Category: International Baby Names
By Linda Rosenkrantz
If you’re looking for a name for your Easter season baby, one logical point of departure could be the lily, a prime symbol associated with the resurrection, with rebirth and a new beginning. The white lily known as the Easter Lily has long signified purity, hope, innocence and peace.
Let’s take a long look at Lily, her homegrown and distant variations and noted bearers.
By Linda Rosenkrantz
In the past, a narrow number of Old Testament girls’ names have been in the US Top 1000 every single year on record: Deborah, Esther, Hannah, Judith, Leah, Naomi, Miriam, Rachel, Rebecca, Ruth and Sarah. Some of them actually reached the Top 5— Ruth was #3 in 1893, Judith #4 in 1940, Deborah up at #2 in 1955, Hannah # 2 from 1998 to 2000, and Sarah #3 in 1993.
But why do we usually stop there?
There are many other Old Testament female figures—granted some of them much more minor ones—whose lovely but neglected names have the same religious resonance. For example:
Here is the first of two posts examining “posh names” in Britain. This first one looks at the names rarely used outside of the upper classes ; the second to follow will examine the most common names.
Posh. It’s a term I dread, and try to avoid whenever I can. You see, it’s a very tetchy and subjective word that brings up all sorts of connotations. To call something “posh” can equally be a compliment of elegance and refinement as much as it can be a derogatory slur of aloofness and pomposity.
But, if I avoid the word to avoid offence, I’m in the minority. “Posh” is so bandied around in Britain, it can mean anything from “pertaining exclusively to the aristocracy” to “a little bit fancy.” Though ironically, the aristocracy to which it usually refers don’t actually use the word.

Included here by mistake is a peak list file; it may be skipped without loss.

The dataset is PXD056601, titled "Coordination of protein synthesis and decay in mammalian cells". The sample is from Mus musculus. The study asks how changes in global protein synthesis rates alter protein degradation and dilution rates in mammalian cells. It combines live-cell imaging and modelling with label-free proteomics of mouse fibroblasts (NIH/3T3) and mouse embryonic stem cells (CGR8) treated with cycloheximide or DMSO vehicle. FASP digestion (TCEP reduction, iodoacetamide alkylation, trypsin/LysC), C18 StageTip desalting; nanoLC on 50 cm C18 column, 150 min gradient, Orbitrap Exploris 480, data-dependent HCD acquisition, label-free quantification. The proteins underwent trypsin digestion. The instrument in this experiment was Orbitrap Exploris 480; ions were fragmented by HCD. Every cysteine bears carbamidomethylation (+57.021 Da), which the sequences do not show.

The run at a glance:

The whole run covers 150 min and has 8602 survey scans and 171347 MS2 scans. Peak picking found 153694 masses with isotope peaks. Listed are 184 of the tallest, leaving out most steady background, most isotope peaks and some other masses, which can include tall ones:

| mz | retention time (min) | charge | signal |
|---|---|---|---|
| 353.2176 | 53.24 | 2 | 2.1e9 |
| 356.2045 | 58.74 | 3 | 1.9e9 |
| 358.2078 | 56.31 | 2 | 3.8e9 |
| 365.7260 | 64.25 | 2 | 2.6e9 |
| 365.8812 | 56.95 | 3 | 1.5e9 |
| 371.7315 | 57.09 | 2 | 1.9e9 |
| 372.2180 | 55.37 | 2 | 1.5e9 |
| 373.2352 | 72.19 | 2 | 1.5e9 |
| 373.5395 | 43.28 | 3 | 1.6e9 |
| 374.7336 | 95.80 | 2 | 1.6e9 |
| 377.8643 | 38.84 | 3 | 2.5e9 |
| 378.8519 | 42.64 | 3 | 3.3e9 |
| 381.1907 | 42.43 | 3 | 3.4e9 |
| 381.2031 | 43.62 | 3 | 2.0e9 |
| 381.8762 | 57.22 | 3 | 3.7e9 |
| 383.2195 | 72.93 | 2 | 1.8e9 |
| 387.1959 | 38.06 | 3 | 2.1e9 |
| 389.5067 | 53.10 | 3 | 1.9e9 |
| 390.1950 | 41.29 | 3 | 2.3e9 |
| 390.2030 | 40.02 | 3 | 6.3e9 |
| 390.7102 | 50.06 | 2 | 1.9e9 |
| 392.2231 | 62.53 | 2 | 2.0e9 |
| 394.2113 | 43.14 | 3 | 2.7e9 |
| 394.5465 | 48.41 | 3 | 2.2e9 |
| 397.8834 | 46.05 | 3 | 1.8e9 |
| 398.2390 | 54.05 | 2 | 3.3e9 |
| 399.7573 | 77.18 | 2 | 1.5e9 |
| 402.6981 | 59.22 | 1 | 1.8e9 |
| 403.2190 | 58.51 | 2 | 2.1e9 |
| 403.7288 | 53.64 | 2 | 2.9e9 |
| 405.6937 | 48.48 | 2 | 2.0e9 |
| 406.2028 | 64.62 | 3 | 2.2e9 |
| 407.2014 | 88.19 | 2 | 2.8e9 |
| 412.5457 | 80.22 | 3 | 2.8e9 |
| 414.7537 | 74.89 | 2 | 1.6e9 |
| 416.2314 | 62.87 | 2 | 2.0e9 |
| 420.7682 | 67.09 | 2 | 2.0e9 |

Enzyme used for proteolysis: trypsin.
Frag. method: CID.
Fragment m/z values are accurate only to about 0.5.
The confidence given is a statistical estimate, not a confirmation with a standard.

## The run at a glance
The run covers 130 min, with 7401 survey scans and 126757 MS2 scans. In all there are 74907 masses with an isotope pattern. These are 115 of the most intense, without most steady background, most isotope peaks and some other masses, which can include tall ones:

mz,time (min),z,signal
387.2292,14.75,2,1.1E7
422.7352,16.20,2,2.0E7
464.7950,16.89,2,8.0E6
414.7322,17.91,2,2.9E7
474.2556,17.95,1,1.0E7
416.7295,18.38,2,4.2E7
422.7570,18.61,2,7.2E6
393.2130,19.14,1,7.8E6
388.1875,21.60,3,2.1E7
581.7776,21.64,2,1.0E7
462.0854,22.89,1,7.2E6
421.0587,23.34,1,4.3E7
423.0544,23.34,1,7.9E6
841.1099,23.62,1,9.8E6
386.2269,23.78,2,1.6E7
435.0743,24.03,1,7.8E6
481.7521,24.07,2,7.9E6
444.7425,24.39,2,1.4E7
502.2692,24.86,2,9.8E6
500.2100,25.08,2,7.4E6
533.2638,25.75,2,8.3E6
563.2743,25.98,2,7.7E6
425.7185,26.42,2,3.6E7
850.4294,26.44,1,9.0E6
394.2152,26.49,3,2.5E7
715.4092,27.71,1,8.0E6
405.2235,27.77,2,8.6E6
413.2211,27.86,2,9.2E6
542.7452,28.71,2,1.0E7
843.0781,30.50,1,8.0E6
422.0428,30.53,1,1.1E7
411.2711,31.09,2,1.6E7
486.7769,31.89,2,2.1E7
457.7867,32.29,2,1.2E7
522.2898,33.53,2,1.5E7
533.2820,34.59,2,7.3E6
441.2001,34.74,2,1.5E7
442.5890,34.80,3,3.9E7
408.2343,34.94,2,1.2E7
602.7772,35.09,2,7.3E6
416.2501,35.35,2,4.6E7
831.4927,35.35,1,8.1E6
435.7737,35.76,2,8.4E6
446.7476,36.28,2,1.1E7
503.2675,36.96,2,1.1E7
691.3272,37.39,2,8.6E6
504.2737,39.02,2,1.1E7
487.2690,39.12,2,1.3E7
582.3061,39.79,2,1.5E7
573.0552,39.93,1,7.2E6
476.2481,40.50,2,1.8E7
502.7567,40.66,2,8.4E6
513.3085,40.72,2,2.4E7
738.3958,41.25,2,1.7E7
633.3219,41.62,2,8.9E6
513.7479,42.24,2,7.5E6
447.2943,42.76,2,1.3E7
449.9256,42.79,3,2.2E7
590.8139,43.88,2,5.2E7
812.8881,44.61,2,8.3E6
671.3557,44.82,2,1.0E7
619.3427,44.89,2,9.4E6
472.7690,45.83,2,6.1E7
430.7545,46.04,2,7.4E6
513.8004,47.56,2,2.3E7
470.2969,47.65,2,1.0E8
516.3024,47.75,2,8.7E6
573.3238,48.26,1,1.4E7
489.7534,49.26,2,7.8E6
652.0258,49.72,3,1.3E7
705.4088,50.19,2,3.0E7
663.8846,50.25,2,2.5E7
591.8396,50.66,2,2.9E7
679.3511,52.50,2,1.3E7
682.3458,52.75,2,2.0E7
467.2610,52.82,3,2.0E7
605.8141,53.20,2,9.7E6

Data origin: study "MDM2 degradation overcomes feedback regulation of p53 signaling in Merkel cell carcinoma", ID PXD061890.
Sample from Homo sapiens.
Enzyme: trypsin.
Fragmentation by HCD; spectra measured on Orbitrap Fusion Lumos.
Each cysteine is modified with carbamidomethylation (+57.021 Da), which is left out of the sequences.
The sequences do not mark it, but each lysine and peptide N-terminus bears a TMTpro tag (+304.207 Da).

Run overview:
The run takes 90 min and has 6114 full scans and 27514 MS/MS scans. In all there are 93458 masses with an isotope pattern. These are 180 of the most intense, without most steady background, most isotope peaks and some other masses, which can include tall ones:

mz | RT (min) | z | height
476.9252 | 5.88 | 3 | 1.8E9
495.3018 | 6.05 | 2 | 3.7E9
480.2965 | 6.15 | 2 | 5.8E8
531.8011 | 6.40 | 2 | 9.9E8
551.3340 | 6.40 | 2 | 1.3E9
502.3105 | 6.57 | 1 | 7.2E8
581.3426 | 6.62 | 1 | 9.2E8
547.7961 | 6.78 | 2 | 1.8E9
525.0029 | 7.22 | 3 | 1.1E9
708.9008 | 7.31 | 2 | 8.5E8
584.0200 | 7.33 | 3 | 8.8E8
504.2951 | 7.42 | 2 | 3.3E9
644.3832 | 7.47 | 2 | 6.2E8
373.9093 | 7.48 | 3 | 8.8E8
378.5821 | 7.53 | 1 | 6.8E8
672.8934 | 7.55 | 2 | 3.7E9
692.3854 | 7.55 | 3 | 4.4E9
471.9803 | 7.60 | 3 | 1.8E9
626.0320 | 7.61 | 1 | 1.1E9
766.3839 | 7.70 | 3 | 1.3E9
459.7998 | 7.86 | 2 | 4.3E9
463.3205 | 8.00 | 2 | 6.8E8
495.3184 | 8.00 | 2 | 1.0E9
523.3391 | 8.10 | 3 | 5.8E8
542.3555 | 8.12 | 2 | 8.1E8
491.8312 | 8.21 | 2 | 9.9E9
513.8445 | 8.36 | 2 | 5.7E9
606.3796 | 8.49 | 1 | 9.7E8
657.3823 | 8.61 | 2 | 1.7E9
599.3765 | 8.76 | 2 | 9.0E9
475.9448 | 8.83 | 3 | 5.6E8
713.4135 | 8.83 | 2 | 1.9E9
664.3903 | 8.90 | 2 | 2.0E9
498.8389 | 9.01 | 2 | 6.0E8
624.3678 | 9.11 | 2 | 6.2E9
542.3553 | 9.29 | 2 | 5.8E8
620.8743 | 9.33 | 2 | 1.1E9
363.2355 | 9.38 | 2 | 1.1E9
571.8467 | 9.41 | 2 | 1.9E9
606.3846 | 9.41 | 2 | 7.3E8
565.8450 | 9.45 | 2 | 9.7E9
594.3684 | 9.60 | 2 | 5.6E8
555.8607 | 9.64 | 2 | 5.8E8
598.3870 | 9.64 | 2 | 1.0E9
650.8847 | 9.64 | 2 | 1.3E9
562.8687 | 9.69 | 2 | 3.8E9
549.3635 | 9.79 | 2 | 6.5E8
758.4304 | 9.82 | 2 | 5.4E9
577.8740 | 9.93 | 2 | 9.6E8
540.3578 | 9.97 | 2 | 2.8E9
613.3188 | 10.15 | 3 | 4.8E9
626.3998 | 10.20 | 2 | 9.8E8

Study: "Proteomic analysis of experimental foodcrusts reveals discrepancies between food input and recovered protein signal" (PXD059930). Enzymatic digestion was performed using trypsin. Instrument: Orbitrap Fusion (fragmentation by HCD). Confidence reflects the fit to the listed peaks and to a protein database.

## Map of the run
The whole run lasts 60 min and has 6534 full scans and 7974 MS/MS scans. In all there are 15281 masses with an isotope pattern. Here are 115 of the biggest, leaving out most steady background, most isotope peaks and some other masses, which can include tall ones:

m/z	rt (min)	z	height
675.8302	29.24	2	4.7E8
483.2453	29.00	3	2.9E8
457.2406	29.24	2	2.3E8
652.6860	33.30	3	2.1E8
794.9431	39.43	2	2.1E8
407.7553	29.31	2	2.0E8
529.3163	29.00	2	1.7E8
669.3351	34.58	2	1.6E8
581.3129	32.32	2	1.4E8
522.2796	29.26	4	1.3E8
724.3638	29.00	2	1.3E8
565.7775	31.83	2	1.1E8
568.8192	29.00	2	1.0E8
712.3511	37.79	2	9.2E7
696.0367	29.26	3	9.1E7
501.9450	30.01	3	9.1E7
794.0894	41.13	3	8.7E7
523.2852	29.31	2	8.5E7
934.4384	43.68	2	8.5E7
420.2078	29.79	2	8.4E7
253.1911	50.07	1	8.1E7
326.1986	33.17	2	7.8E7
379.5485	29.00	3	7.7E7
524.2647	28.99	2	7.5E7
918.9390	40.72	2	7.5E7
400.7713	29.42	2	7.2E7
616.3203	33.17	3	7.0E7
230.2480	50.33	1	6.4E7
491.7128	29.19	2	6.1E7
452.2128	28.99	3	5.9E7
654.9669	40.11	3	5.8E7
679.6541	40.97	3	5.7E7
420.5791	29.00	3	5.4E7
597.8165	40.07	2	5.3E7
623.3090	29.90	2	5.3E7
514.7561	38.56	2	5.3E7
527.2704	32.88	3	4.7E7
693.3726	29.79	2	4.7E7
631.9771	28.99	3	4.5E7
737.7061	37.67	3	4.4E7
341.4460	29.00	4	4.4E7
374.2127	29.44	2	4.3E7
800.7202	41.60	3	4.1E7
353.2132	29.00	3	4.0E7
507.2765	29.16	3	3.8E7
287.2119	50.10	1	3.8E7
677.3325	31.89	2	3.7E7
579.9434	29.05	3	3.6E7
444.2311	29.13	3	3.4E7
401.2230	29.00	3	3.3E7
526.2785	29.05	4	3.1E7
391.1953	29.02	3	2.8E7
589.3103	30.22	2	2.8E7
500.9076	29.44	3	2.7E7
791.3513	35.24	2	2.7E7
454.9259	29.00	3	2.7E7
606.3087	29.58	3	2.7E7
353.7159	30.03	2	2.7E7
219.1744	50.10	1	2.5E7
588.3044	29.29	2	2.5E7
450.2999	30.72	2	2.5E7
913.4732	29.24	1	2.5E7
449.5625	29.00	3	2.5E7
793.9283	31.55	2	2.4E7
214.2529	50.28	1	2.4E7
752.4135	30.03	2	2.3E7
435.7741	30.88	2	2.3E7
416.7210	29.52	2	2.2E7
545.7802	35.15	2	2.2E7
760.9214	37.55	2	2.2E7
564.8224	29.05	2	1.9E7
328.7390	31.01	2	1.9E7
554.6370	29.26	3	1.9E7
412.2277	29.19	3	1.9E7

The fact is, Britain has an upper class, a social elite, who have their own set of habits, preferences and even names. Some names are so indicative, that you may assume as person is aristocratic just from their names. I didn’t need to know anything about fashion editor Pandora Sykes, to guess that she was upper class (sure enough, she is the granddaughter of Lord Buxton of Alsa) because Pandora is one of those delightfully eccentric names from classical mythology that has been used by the aristocracy for centuries.
By Abby Sandel
Last week we looked at Irish baby names. This week, we turn our attention to all names Scottish. The new Scottish baby name statistics for 2016 were just released, making it the perfect moment to dive into the data.
While Irish names have been white hot in the US for decades, Scottish choices remained relatively rare until recent years. Now a handful of these are racing up the popularity charts on both sides of the Atlantic.
The good news for American parents in love with all things Scottish? Many others remain undiscovered gems in the US.
Sharp-eyed readers will notice some overlap between our Irish and Scottish lists. That’s thanks to the shared Gaelic roots of the two languages.
Here are the popular Scottish baby names currently in the US Top 1000. That doesn’t mean they’re wildly popular, though. Just two of these Scottish baby names crack the US Top 100!
Irish baby names appeal to a wide range of parents, whether your background is Irish or not. But the Irish baby names most popular here are very different from those that are hot in their homeland. St. Paddy‘s Day is the perfect moment to look at the top Irish baby names today.
Irish names have, of course, long been popular in America, brought here by immigrants from the middle of the nineteenth century through the present day.
Today, the top Irish baby names are very different in both places from those in the past. Let’s take a look and see how they compare.
Here are the Irish baby name currently in the US. Top 100: